The New Toyota Supra Isn’t As Great As We Hoped
The return of the iconic Toyota Supra has been long-awaited by tuners and Fast and Furious fanatics for several years, but does the final product live up to the hype? After all, Toyota did have a lot of pressure to live up to…
Japanese Domestic Market
The charm of the original Toyota Supra and the MK4 generation made popular by the very robust 2JZ engine and its starring role in the Fast and the Furious franchise had a lot to do with its popularity is as a JDM car. As a Japanese car manufacturer, Toyota had become well-loved by tuners and the Supra was a popular choice for modifications. A big disappointment came with Toyota’s choice to make the Supra alongside BMW. The new Supra controversially shares many attributes with the 2020 BMW Z4, including being built in Austria instead of Japan.
The styling offered by the new Supra is also unlike its predecessor or anything available on the JDM. While we definitely can’t complain about its sharp angles and aggressive body lines, there are no physical characteristics relating it back to the original Supra. Toyota didn’t even so much as make a small nod to the most popular MK4 generation, leaving many consumers surprisingly disappointed. While fans were expecting a facelift and obvious updates, the new Supra maintains almost no heritage.
Transmission and Engine
Driving enthusiasts were devastated to hear that the new Toyota Supra would only be offered as an automatic. While it’s not that big of a surprise, considering how even the new Corvette C8 isn’t offered in a manual either, and it seems that the days of seeing new, high-end sports cars with a manual transmission may be almost completely behind us. For such a classified ‘driver’s car,’ many automotive enthusiasts aren’t afraid to admit they were more than irritated with the lack of transmission options.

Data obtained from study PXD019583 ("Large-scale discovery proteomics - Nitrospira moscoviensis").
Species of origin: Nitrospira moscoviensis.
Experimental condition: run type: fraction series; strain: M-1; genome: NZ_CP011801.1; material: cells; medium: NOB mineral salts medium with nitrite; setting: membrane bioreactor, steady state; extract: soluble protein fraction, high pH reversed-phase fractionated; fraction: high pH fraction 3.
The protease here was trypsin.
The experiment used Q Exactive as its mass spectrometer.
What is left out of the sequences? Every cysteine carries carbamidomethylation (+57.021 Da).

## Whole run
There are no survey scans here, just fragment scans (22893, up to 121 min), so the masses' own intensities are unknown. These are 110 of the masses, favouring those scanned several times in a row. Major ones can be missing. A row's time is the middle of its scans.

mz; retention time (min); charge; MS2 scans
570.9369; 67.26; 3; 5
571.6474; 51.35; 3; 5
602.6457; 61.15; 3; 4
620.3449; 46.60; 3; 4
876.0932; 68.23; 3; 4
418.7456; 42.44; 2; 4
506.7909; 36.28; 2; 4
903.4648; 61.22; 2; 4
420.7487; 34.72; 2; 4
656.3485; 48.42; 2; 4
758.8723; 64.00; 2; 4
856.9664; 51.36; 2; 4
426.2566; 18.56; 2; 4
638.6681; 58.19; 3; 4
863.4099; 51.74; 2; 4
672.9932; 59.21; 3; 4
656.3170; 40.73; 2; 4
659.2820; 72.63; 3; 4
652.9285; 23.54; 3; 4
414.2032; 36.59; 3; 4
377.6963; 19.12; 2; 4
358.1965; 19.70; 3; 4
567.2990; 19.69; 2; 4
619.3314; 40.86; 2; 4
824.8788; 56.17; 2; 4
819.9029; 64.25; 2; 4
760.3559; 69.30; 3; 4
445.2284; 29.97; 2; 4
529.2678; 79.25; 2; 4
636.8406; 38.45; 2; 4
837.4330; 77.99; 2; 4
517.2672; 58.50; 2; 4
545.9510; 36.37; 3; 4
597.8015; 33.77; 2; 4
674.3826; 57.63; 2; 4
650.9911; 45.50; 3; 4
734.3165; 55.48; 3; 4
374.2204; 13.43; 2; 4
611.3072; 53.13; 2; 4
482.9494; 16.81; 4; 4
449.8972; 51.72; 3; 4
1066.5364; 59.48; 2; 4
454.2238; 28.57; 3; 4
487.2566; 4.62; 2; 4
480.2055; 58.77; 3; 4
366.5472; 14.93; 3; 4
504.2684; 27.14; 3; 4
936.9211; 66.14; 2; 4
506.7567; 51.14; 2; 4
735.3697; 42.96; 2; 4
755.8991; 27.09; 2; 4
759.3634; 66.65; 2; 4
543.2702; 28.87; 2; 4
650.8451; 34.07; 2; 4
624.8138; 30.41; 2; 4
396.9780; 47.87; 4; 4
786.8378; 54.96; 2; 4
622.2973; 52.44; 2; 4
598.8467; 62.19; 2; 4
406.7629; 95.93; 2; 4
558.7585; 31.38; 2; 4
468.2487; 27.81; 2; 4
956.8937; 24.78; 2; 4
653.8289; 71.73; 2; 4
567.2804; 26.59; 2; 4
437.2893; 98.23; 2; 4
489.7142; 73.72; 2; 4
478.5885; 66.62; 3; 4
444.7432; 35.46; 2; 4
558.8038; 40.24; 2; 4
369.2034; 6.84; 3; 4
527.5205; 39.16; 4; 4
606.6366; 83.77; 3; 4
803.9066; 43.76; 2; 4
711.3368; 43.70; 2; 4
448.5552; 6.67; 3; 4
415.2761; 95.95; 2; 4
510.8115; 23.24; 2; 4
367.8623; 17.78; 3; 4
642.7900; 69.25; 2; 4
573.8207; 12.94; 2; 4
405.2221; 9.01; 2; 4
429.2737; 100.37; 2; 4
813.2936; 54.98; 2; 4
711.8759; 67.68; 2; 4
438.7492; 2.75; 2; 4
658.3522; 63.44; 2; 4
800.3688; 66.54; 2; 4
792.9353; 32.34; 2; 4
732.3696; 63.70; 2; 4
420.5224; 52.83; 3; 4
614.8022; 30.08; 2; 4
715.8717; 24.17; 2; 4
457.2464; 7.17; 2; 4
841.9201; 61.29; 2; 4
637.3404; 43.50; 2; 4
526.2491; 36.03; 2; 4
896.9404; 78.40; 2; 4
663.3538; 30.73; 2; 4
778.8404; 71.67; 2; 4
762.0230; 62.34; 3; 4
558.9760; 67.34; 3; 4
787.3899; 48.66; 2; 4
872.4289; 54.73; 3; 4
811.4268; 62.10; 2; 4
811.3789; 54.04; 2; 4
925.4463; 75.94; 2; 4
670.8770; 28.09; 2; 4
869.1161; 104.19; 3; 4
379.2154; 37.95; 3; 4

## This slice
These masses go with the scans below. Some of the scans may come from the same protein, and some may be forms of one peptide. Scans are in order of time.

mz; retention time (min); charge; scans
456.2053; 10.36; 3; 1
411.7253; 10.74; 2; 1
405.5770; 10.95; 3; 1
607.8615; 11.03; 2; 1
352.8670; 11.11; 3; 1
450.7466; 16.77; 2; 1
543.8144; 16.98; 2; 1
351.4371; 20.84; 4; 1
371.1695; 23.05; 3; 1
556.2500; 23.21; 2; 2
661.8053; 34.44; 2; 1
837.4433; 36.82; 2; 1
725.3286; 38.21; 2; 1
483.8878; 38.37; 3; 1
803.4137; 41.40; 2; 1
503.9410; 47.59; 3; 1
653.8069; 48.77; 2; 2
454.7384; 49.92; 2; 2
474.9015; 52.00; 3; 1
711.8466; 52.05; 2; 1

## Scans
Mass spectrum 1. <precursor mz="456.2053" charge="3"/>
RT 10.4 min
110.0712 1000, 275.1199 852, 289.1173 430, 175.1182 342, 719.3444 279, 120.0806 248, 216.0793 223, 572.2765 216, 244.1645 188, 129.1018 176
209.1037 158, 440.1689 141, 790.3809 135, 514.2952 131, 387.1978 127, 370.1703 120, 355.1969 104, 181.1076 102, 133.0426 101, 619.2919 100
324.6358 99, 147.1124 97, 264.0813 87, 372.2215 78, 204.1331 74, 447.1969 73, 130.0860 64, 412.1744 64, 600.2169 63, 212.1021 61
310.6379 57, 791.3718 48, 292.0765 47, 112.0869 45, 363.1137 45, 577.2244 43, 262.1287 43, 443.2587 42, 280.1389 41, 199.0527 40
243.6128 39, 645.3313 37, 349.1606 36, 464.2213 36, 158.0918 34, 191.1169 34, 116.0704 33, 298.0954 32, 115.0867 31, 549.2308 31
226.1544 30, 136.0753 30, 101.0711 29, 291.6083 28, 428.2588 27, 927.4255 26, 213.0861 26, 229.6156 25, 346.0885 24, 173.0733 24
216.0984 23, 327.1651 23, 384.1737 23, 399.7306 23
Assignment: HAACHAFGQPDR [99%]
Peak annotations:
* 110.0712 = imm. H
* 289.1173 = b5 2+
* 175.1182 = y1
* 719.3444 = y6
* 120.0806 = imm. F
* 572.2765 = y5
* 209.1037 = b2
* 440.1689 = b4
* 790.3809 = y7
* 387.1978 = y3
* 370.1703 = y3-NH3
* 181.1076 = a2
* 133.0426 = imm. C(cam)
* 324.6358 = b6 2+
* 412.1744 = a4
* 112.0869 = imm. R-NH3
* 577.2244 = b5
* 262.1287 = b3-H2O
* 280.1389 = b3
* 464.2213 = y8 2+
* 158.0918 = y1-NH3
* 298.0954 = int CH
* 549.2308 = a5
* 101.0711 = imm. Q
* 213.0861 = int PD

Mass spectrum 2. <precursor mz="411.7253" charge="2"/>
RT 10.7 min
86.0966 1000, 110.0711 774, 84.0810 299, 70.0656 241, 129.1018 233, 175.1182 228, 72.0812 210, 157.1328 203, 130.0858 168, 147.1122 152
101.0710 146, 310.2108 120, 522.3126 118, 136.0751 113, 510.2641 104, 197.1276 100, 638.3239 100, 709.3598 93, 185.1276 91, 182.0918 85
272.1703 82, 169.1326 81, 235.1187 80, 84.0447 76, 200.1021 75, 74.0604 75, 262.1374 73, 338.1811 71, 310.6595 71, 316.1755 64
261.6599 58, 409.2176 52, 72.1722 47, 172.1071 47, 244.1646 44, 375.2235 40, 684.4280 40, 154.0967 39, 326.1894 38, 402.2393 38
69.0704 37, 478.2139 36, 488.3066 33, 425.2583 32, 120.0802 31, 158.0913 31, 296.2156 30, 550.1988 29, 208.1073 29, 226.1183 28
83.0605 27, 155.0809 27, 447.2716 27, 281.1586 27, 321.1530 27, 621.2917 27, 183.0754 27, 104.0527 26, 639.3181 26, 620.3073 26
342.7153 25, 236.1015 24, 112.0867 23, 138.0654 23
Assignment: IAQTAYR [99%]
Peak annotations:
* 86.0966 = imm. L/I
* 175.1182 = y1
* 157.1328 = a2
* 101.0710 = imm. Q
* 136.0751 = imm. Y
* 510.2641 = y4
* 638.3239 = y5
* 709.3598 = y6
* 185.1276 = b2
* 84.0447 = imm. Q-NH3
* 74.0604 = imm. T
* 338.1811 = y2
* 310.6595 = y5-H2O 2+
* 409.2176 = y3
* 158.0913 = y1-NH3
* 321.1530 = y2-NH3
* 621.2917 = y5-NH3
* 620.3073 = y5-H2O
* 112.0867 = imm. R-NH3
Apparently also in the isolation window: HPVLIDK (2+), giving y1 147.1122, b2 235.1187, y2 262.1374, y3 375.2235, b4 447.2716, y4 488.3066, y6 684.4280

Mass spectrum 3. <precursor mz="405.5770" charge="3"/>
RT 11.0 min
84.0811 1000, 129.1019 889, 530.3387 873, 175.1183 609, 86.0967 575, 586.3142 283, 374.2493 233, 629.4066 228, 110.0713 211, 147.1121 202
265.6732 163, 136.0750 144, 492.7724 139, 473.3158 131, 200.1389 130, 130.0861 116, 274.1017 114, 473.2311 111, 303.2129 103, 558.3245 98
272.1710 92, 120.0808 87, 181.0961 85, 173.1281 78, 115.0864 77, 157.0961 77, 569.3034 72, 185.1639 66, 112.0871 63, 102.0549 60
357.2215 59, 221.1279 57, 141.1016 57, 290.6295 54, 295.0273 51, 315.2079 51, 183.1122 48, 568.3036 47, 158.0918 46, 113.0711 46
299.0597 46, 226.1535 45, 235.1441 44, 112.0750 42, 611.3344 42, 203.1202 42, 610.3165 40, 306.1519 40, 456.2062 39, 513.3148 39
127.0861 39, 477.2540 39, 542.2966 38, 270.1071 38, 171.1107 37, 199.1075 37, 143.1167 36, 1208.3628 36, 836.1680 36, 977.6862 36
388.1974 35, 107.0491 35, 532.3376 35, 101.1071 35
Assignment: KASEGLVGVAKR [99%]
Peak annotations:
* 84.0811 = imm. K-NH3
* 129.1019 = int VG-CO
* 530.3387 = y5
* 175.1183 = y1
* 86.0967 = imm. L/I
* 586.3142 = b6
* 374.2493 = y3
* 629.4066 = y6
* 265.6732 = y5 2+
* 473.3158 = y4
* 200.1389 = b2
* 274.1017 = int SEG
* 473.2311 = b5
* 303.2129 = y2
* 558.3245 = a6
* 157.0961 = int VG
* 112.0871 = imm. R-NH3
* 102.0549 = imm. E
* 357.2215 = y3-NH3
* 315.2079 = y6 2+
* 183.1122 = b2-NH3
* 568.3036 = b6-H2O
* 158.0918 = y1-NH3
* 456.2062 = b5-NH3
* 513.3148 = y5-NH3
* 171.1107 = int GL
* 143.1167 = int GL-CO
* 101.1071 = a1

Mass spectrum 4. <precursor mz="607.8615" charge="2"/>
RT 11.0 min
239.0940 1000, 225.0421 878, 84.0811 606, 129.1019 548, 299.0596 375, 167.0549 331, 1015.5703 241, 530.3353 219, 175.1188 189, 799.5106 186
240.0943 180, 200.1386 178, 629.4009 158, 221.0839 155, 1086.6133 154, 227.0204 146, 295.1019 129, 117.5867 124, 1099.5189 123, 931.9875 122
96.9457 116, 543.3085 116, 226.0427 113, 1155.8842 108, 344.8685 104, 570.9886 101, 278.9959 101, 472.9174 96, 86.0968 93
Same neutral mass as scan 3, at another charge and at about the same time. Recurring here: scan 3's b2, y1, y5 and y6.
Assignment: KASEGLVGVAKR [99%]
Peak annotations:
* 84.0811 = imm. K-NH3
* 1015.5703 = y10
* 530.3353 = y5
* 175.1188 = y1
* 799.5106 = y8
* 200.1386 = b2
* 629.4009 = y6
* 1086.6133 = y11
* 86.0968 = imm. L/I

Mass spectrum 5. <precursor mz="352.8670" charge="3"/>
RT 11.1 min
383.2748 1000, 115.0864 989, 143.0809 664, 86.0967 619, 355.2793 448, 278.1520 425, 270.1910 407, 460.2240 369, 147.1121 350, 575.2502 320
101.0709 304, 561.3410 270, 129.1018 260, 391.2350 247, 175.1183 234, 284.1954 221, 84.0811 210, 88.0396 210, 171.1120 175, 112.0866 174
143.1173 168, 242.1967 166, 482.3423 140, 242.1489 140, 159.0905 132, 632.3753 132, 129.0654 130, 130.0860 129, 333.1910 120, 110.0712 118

The new Supra also ditched our beloved 2JZ engine, one of the most robust and build-worth cars of its time. The 2JZ was replaced with a BMW 6 cylinder motor that offers a modest 335hp and is identical to the new Z4’s engine that is tuned to offer 380hp. While the inline 6 cylinder motor offered by BMW has the potential to be tuned and modified to higher horsepower, they are notoriously unreliable and have all of the quirks and downfalls of most other BMW inline 6 motors, making us reluctant to want to ask the engine to produce more power.
The new Toyota Supra may not have been all that we expected it to be. In fact, if Toyota hadn’t chosen the name Supra, the car might be more popular and less criticized for its dramatic departure from the classic Supra that JDM fans have come to adore.